Received date: February 11, 2014; Accepted date: February 13, 2014; Published date: February 15, 2014
Citation: Argyropoulos DS (2014) The Emerging Bio-Refinery Industry Needs to Refine Lignin Prior to Use. J Biotechnol Biomater S6:e001. doi:10.4172/2155-952X.S6-e001
Copyright: © 2014 Argyropoulos DS. This is an open-access article distributed under the terms of the Creative Commons Attribution License, which permits unrestricted use, distribution, and reproduction in any medium, provided the original author and source are credited.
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In a manner similar to crude oil, technical lignins need refining if their potential as reactive polyphenols of well-defined molecular weight polymers and oligomers is to be actualized. Our recent work has demonstrated that a continuum of narrow fractions can be isolated by the incremental addition of a non-polar solvent (hexanes) in a polar (acetone) solution of softwood wood kraft lignin
Reprinted with permission from ACS Sustainable Chemistry & Engineering, Feb 1 2014, DOI; 10.1021/SC400454d
In a manner similar to crude oil, technical lignins need refining if their potential as reactive polyphenols of well-defined molecular weight polymers and oligomers is to be actualized. Our recent work has demonstrated that a continuum of narrow fractions can be isolated by the incremental addition of a non-polar solvent (hexanes) in a polar (acetone) solution of softwood wood kraft lignin [1,2].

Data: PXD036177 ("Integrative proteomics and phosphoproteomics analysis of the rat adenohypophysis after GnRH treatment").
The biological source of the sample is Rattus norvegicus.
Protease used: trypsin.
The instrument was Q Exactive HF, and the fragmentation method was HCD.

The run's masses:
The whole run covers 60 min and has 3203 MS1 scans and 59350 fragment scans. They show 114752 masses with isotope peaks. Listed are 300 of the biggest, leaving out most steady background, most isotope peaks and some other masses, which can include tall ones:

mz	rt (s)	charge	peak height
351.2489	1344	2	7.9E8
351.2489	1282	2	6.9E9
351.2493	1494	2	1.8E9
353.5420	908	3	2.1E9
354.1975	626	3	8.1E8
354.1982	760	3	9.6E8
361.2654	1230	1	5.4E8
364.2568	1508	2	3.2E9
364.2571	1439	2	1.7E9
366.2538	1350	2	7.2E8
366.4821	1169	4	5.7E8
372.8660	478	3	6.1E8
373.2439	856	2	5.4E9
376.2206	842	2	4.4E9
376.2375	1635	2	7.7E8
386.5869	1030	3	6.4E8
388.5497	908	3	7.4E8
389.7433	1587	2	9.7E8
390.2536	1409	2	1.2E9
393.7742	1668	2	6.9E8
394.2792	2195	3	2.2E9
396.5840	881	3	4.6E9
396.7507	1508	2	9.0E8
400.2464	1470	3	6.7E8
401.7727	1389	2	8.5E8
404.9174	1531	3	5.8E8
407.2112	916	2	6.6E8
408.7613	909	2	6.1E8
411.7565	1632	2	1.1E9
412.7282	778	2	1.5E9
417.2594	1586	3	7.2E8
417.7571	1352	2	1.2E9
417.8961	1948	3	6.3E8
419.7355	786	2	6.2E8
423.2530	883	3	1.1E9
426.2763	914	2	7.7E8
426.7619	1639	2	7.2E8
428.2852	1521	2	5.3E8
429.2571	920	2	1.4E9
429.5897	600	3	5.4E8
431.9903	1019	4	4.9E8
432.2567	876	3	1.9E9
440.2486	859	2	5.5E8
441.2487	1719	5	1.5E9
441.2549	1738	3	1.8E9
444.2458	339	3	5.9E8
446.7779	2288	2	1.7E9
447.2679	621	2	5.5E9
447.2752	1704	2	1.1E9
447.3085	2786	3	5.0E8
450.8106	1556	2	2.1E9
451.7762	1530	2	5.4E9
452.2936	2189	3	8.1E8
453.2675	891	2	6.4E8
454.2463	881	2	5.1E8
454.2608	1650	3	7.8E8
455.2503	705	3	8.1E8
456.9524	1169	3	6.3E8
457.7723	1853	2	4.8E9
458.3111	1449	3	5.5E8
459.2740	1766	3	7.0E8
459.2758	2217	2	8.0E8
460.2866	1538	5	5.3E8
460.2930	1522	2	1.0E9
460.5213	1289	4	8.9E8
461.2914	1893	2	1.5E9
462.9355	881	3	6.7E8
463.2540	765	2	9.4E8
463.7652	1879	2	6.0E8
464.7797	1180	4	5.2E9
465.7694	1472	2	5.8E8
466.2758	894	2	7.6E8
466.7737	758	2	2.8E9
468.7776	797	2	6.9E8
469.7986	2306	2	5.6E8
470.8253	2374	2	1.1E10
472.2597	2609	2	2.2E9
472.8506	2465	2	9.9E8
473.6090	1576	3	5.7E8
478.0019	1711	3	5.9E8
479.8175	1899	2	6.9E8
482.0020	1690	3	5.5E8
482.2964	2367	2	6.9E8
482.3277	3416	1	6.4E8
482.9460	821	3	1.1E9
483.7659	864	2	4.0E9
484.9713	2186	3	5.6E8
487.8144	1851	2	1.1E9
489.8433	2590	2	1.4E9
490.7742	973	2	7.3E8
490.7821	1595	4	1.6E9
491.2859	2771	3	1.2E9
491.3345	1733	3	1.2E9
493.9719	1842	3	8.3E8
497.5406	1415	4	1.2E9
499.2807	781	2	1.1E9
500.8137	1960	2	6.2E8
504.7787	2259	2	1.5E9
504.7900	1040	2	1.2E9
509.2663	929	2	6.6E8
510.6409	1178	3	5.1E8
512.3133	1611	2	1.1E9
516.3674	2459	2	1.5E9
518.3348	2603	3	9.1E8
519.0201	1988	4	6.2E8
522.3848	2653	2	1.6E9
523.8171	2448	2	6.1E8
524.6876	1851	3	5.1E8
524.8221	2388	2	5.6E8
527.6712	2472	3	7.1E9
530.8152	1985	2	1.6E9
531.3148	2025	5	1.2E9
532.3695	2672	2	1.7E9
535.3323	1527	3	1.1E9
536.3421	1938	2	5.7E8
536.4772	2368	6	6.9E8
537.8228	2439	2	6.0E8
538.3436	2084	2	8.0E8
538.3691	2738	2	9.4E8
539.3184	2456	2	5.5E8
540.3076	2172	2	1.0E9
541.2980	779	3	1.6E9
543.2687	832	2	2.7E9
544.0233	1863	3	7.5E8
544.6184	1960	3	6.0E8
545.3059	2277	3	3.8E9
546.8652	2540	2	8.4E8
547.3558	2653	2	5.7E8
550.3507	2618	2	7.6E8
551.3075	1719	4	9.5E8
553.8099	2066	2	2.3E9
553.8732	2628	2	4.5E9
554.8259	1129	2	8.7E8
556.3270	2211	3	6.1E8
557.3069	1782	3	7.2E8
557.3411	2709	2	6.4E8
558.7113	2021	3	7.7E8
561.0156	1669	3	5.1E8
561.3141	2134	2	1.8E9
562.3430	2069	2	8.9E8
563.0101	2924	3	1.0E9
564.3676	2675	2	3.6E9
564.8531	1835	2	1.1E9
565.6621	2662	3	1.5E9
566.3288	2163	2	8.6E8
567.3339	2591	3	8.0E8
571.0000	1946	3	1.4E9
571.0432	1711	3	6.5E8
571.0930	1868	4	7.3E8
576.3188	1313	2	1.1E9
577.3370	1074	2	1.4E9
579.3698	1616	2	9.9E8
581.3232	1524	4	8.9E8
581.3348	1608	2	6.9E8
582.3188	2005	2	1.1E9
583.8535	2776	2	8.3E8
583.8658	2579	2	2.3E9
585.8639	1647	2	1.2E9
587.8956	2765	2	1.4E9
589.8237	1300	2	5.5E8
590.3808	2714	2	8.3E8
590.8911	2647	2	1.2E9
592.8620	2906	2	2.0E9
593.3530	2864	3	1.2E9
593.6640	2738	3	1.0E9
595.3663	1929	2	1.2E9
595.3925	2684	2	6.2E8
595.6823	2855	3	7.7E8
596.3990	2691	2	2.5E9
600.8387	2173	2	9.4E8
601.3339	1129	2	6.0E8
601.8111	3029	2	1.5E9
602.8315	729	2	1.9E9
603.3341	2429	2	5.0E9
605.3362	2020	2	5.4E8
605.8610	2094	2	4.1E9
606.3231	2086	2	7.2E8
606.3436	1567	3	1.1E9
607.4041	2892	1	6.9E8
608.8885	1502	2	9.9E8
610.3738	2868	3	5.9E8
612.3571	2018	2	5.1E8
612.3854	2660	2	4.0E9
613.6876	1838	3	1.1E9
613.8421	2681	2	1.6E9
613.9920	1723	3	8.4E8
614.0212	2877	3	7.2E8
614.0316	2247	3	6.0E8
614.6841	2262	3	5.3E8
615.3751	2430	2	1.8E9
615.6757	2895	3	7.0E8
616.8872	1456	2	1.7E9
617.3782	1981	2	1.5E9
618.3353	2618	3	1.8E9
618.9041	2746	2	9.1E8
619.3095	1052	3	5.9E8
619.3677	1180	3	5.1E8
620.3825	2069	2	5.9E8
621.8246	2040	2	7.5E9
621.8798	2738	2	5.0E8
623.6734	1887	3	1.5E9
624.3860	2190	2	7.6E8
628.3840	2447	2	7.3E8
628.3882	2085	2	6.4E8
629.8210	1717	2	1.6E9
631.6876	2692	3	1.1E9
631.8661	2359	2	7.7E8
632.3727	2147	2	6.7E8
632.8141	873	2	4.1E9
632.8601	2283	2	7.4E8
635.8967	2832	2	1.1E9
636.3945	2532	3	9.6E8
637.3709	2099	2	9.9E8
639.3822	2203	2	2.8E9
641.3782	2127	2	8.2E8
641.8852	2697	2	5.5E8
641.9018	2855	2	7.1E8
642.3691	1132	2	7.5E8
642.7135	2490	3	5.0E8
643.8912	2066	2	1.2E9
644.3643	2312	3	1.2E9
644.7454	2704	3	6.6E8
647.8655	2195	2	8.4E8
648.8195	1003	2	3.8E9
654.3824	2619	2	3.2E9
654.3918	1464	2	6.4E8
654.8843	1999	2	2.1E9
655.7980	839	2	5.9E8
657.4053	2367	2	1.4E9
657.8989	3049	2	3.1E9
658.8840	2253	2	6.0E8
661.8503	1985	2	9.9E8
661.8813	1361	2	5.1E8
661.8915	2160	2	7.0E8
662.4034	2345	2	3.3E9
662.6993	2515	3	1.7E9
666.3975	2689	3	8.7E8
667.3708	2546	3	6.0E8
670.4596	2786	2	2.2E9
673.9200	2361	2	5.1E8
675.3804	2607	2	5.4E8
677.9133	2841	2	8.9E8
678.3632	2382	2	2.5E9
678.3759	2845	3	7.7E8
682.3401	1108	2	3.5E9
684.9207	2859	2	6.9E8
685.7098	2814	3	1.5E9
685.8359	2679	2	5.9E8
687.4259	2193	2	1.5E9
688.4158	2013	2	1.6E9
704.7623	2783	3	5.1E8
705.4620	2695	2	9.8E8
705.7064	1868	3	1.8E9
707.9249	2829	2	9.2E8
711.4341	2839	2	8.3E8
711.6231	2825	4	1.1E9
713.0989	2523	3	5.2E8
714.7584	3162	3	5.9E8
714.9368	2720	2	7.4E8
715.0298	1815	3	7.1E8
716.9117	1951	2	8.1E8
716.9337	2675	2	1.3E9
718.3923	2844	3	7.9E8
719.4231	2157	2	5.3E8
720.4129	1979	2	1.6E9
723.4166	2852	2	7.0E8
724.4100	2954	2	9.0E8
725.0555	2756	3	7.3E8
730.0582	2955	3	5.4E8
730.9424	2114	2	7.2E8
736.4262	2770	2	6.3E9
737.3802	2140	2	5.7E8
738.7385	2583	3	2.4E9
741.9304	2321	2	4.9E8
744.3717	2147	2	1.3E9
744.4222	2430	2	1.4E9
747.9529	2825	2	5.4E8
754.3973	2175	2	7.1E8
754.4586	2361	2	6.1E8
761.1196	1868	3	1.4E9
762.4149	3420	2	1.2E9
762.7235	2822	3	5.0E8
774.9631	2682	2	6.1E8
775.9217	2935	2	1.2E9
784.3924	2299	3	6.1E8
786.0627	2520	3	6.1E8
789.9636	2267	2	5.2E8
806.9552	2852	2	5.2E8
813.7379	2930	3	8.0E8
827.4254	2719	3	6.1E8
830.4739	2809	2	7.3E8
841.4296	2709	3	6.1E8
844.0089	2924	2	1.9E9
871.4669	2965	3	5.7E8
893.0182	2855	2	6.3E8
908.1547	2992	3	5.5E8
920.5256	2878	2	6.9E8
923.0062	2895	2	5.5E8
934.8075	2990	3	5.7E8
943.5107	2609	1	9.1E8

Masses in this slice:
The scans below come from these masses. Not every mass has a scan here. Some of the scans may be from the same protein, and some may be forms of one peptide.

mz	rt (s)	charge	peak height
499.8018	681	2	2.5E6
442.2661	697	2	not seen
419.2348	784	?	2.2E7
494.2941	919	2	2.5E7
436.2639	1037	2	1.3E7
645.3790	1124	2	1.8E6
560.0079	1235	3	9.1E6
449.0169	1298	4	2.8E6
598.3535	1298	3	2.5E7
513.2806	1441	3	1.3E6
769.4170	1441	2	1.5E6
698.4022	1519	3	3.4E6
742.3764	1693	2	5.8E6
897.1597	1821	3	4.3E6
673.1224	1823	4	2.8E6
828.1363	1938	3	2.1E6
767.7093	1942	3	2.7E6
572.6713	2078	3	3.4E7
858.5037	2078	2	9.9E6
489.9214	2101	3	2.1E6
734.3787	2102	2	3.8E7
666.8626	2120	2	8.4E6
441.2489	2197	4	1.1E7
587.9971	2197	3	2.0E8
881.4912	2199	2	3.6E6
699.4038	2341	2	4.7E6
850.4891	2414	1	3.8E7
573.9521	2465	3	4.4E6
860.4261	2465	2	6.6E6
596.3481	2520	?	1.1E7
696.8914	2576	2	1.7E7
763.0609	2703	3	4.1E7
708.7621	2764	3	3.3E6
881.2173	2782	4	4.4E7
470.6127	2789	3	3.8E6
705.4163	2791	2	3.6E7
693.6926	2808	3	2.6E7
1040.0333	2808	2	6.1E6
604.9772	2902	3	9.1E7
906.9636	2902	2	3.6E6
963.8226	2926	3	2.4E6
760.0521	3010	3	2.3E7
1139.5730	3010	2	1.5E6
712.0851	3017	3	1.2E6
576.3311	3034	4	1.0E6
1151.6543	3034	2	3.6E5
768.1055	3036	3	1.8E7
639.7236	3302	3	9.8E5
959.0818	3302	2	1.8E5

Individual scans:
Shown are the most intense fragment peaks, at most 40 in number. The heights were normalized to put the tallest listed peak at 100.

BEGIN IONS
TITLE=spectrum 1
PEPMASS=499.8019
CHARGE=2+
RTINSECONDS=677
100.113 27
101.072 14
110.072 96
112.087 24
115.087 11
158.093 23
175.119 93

Three distinct commercial samples of softwood kraft lignin were used to examine the validity of the developed protocol using detailed chromatographic and quantitative functional group analytical methods. It was shown that all samples contain a common, relatively monodisperse fraction of a polyphenolic material that can be isolated from the different lignins in yields ranging between 10 and 20% w/w. The versatility of the developed fractional precipitation protocol was further validated by creating artificial physical mixtures of the examined lignins in different proportions and isolating from them precisely calculated fractions of nearly identical molecular weight distributions and composition.